Testimony of Washington Office Director Laura Murphy on the First Amendment Implications of Campaign Finance Reform Before the House Committee on Administration

Document Date: July 22, 1999

Laura W. Murphy
Director, ACLU Washington Office

on the

First Amendment Implications
Of Campaign Finance Reform Legislation

before the

Committee on House Administration
of the
United States Congress

July 22, 1999

Chairman Thomas, Members of the Committee, my name is Laura W. Murphy. I appreciate the opportunity to testify today on behalf of the American Civil Liberties Union (ACLU). For almost 80 years the ACLU has been a nation-wide, non-partisan membership organization of nearly 300,000 members devoted to protecting the rights and principles of freedom and individual liberty set forth in the Bill of Rights and the Constitution.

The ACLU and the ACLU Foundation are not-for-profit 501(c)(4) and 501(c)(3) organizations respectively. We are wholly supported through membership dues, private individual donations and foundation grants. Neither entity receives any federal funds, whatsoever.

I have had the privilege of serving as Director of the ACLU’s Washington Office for the last six years. In addition to directing the overall legislative and Executive Branch operations for the national organization, since 1995 I have also served as the ACLU’s primary lobbyist on campaign finance reform issues.

Wholly apart from my current professional responsibilities, my interest in this issue even predates my tenure with the ACLU or formal work experience in politics that started right here in 1976 as a legislative assistant on Capitol Hill. From the age of seven through the end of college, I did door-to-door campaigning for several members of my immediate family who ran for office some thirteen times in my home town of Baltimore, Maryland. For the most part, my father, mother and two eldest brothers had the means to finance their own campaigns, even ones that were city-wide. However, I know all too well the rubber chicken fund raising circuit, as well as the numerous paper cuts that can be endured when the direct mail drops are assembled on the kitchen table with volunteer and child labor. I hope that these personal experiences combined with my fealty to First Amendment freedoms help me to be practical and principled in crafting our response to federal campaign finance proposals.

The ACLU has been studying, litigating and lobbying on the constitutional and practical implications of federal campaign finance laws for more than 25 years. The ACLU filed two important lawsuits that preceded Buckley v. Valeo, 424 U.S. 1 (1976): National Committee on Impeachment v. United States, 469 F. 2d 1135 (2d Cir. 1972), and ACLU v. Jennings, 366 F. Supp. 1041 (D.D.C. 1973). ACLU attorneys then also argued for the plaintiffs before the Supreme Court in the case of Buckley v. Valeo. These three ACLU cases created much of the constitutional framework that has constrained all federal campaign finance legislation during the past two decades. For the benefit of the newer members of Congress, I hope the Chairman will allow me to submit for this hearing record previous testimony that effectively summarizes this litigation written by Ira Glasser, ACLU National Executive Director, and Joel Gora, Professor of Law, Brooklyn Law School, and campaign finance counsel to the ACLU.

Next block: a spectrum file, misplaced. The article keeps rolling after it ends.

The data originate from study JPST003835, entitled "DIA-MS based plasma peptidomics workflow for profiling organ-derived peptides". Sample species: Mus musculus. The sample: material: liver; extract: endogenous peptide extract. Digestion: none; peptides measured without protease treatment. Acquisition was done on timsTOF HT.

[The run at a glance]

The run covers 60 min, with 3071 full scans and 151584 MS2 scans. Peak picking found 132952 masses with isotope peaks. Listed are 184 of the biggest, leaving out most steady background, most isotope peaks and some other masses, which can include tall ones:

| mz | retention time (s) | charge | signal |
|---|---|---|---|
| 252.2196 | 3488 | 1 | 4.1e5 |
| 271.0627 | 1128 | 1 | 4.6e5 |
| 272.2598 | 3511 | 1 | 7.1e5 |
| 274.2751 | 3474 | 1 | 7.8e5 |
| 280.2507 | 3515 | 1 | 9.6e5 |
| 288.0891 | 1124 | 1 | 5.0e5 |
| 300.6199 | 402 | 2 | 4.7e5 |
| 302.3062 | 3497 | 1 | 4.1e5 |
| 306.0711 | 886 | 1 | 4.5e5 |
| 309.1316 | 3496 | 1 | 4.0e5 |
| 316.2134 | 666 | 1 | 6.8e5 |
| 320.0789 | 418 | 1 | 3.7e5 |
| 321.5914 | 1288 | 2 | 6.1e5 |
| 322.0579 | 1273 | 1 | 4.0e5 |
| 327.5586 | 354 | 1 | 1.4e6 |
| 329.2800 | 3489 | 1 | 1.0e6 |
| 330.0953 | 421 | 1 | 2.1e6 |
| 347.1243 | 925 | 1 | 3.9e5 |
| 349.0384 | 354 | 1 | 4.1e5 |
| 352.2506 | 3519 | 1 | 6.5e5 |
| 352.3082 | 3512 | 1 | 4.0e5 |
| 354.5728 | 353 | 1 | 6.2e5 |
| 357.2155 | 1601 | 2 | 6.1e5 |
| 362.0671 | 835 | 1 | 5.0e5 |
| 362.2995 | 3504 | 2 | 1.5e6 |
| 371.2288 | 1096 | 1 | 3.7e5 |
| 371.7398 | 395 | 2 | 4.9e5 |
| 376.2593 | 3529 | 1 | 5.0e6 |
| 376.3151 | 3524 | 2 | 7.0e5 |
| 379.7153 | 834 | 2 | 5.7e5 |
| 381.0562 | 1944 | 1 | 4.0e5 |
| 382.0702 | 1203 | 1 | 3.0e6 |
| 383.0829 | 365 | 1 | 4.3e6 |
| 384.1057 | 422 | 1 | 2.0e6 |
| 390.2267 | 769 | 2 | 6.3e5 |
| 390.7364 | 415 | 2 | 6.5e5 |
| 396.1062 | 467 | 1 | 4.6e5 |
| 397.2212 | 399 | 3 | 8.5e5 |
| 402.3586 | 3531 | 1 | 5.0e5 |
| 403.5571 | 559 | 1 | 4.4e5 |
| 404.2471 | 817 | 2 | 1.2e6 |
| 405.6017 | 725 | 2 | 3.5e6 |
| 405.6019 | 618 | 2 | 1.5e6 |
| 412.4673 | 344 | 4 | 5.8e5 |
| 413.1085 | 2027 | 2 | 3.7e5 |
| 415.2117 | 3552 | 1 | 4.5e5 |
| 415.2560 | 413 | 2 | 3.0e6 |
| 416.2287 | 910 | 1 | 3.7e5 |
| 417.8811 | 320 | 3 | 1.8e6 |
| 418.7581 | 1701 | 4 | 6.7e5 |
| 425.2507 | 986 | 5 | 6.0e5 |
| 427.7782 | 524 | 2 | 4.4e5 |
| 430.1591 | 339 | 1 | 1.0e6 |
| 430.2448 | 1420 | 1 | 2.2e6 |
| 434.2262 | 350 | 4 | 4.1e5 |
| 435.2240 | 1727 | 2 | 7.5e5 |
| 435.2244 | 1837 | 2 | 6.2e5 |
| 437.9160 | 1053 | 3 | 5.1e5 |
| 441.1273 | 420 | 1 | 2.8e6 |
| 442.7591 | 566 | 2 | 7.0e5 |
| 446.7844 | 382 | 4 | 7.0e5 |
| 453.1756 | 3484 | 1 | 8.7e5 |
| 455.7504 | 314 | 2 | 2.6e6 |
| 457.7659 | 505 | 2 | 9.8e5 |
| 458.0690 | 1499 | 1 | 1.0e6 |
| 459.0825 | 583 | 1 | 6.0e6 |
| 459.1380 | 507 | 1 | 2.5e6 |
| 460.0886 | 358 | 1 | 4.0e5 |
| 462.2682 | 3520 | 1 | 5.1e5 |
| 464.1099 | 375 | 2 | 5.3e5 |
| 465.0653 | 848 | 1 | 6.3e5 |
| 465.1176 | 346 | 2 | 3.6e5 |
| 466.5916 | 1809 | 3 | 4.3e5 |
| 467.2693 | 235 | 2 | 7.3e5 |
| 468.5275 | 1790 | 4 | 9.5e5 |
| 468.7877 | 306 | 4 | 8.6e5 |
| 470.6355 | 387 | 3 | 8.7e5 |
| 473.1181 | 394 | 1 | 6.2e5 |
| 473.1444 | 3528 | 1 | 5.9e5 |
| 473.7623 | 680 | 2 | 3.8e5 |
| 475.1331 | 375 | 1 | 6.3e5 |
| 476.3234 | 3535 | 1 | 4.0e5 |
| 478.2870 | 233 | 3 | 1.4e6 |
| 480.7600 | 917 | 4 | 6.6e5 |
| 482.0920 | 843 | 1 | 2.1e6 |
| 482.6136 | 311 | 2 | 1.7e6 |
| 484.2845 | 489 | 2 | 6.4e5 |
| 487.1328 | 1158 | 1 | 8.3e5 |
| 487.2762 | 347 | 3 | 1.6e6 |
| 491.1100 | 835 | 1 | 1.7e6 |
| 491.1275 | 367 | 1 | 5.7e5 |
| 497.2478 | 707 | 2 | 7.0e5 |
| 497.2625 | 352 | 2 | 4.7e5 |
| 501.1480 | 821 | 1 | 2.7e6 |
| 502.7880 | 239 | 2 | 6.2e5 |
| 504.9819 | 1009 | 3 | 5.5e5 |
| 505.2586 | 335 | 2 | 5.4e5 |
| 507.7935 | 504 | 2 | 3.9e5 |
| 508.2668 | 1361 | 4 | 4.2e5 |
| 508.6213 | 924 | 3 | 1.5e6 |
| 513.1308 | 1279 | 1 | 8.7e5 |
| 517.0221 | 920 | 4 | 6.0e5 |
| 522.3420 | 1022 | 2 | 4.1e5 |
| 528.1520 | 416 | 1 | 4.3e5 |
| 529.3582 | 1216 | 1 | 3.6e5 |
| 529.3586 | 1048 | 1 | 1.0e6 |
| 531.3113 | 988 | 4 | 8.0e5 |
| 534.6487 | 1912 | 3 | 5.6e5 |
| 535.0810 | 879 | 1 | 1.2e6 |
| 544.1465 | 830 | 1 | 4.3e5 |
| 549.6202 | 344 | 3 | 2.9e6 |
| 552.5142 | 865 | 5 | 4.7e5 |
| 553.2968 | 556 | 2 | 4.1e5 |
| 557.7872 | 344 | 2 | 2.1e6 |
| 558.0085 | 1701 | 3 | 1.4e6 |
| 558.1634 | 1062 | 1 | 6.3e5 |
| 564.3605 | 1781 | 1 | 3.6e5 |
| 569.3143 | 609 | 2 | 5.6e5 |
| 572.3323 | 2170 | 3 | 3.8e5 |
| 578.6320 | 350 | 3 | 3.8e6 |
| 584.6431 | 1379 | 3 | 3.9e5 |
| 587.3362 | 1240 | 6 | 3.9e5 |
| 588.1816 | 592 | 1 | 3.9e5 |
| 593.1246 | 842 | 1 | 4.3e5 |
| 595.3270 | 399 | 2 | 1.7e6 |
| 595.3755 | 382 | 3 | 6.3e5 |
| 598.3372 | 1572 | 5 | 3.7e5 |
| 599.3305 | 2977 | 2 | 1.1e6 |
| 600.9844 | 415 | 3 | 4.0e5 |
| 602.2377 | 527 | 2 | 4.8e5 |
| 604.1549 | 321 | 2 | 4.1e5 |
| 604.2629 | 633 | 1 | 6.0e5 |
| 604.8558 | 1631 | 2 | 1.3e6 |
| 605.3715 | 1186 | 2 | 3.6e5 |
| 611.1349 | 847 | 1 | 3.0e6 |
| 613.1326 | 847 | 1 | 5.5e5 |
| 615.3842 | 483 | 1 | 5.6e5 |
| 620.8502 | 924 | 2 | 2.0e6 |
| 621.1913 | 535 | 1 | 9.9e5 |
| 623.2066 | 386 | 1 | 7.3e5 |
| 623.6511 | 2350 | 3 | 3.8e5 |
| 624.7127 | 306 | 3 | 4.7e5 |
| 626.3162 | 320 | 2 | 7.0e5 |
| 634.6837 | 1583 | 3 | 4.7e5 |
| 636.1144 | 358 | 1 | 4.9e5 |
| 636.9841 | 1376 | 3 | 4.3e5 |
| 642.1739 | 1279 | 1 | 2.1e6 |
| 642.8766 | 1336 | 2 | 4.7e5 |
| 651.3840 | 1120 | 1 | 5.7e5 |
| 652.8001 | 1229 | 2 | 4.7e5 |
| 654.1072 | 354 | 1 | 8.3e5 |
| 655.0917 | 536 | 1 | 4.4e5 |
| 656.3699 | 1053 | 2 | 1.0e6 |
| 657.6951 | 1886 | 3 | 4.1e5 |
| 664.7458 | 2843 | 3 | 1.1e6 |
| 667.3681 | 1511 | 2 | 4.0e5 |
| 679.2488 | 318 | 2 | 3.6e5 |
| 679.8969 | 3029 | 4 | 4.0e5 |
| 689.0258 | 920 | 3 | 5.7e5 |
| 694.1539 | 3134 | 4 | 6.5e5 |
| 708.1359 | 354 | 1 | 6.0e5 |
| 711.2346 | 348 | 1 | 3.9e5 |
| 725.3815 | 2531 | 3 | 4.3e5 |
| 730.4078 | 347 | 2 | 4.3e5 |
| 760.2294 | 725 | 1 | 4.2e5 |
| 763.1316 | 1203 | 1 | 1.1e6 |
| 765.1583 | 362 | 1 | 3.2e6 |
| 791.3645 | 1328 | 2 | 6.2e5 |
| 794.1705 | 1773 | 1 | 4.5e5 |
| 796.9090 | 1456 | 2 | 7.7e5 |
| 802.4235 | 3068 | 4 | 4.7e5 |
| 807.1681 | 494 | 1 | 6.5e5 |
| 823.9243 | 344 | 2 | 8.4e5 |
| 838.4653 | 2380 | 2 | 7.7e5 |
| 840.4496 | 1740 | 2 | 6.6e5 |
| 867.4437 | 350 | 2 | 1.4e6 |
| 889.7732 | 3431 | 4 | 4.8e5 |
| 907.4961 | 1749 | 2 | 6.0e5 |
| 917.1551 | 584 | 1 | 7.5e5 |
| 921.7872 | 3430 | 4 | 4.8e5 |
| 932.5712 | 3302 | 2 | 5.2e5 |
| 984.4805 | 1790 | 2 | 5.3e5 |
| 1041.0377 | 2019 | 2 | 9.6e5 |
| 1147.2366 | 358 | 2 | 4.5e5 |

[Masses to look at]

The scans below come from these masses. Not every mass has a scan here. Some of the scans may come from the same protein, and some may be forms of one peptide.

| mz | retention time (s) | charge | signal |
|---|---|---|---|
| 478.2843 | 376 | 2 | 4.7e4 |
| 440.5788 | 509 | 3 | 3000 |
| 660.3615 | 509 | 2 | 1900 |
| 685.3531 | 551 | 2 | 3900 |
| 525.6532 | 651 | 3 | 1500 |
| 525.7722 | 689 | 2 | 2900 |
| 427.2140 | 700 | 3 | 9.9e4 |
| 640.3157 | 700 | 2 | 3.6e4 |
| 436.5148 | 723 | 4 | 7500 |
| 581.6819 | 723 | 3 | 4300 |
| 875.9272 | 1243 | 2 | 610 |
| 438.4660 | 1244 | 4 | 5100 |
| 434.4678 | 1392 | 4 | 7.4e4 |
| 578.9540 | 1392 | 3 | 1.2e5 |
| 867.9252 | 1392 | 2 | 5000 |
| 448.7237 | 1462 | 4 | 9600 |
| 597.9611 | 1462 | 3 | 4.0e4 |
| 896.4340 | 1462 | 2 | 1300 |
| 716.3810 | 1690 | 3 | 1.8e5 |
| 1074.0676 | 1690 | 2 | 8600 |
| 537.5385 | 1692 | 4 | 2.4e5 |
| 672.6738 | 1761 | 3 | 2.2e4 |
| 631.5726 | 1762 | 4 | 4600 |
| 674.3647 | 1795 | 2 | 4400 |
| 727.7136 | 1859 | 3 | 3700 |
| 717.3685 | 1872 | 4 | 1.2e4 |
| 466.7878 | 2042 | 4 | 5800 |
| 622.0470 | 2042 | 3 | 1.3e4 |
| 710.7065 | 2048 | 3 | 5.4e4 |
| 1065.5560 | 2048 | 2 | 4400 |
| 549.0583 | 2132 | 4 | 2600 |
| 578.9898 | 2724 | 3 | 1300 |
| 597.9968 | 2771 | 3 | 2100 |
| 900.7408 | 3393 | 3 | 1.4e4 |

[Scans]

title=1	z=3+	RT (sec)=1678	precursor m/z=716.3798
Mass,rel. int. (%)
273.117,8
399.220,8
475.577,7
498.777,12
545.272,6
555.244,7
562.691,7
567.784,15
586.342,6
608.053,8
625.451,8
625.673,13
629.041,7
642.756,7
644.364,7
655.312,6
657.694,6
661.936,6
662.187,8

Perennial congressional debates on campaign finance reform are driven by several elements:

  • A desire to prove to the public that Congress is willing to limit the perception or reality that corporate, personal or interest group funds disproportionately or illegally influence the outcome of elections and the fate of legislation.
  • A need to respond to perceived campaign abuses of the moment.
  • Personal frustration about the time and effort that it takes to raise money to run for Congress.
  • Frustration by candidates and some interest groups that, during elections, information about candidates or their positions on issues is not solely controlled by parties and candidates because of the explosion of unregulated soft money and issue advocacy.
  • The desire to address the unintended consequences created by the original Federal Election Campaign Act (FECA) and subsequent court rulings (placing influence on campaigns outside the sphere of “control” of candidates).
  • Rigid notions, carried over from Congress to Congress, of what constitutes legitimate “reform” legislation.
  • Related decisions by House and Senate party leaders about which proposals will make it through the legislative processes (through discharge or normal processes), and subsequent pressure on members to “fall in line.”

Unfortunately, efforts to engage in true problem solving have been frustrating. Congress and the so-called reform interest groups seem hardened in their approach to reform. Recent congressional debates seem more focused on immediate problems such as the 1996 soft money scandal than on fixing systemic problems in a constitutional manner. Most of my recent conversations with members of Congress and interest groups have been focused more on what is expedient and politically correct and not enough on preserving First Amendment freedoms. When constitutional issues are raised, some cynically characterized these issues only as a means by “reform opponents” to undermine popular “reform” proposals.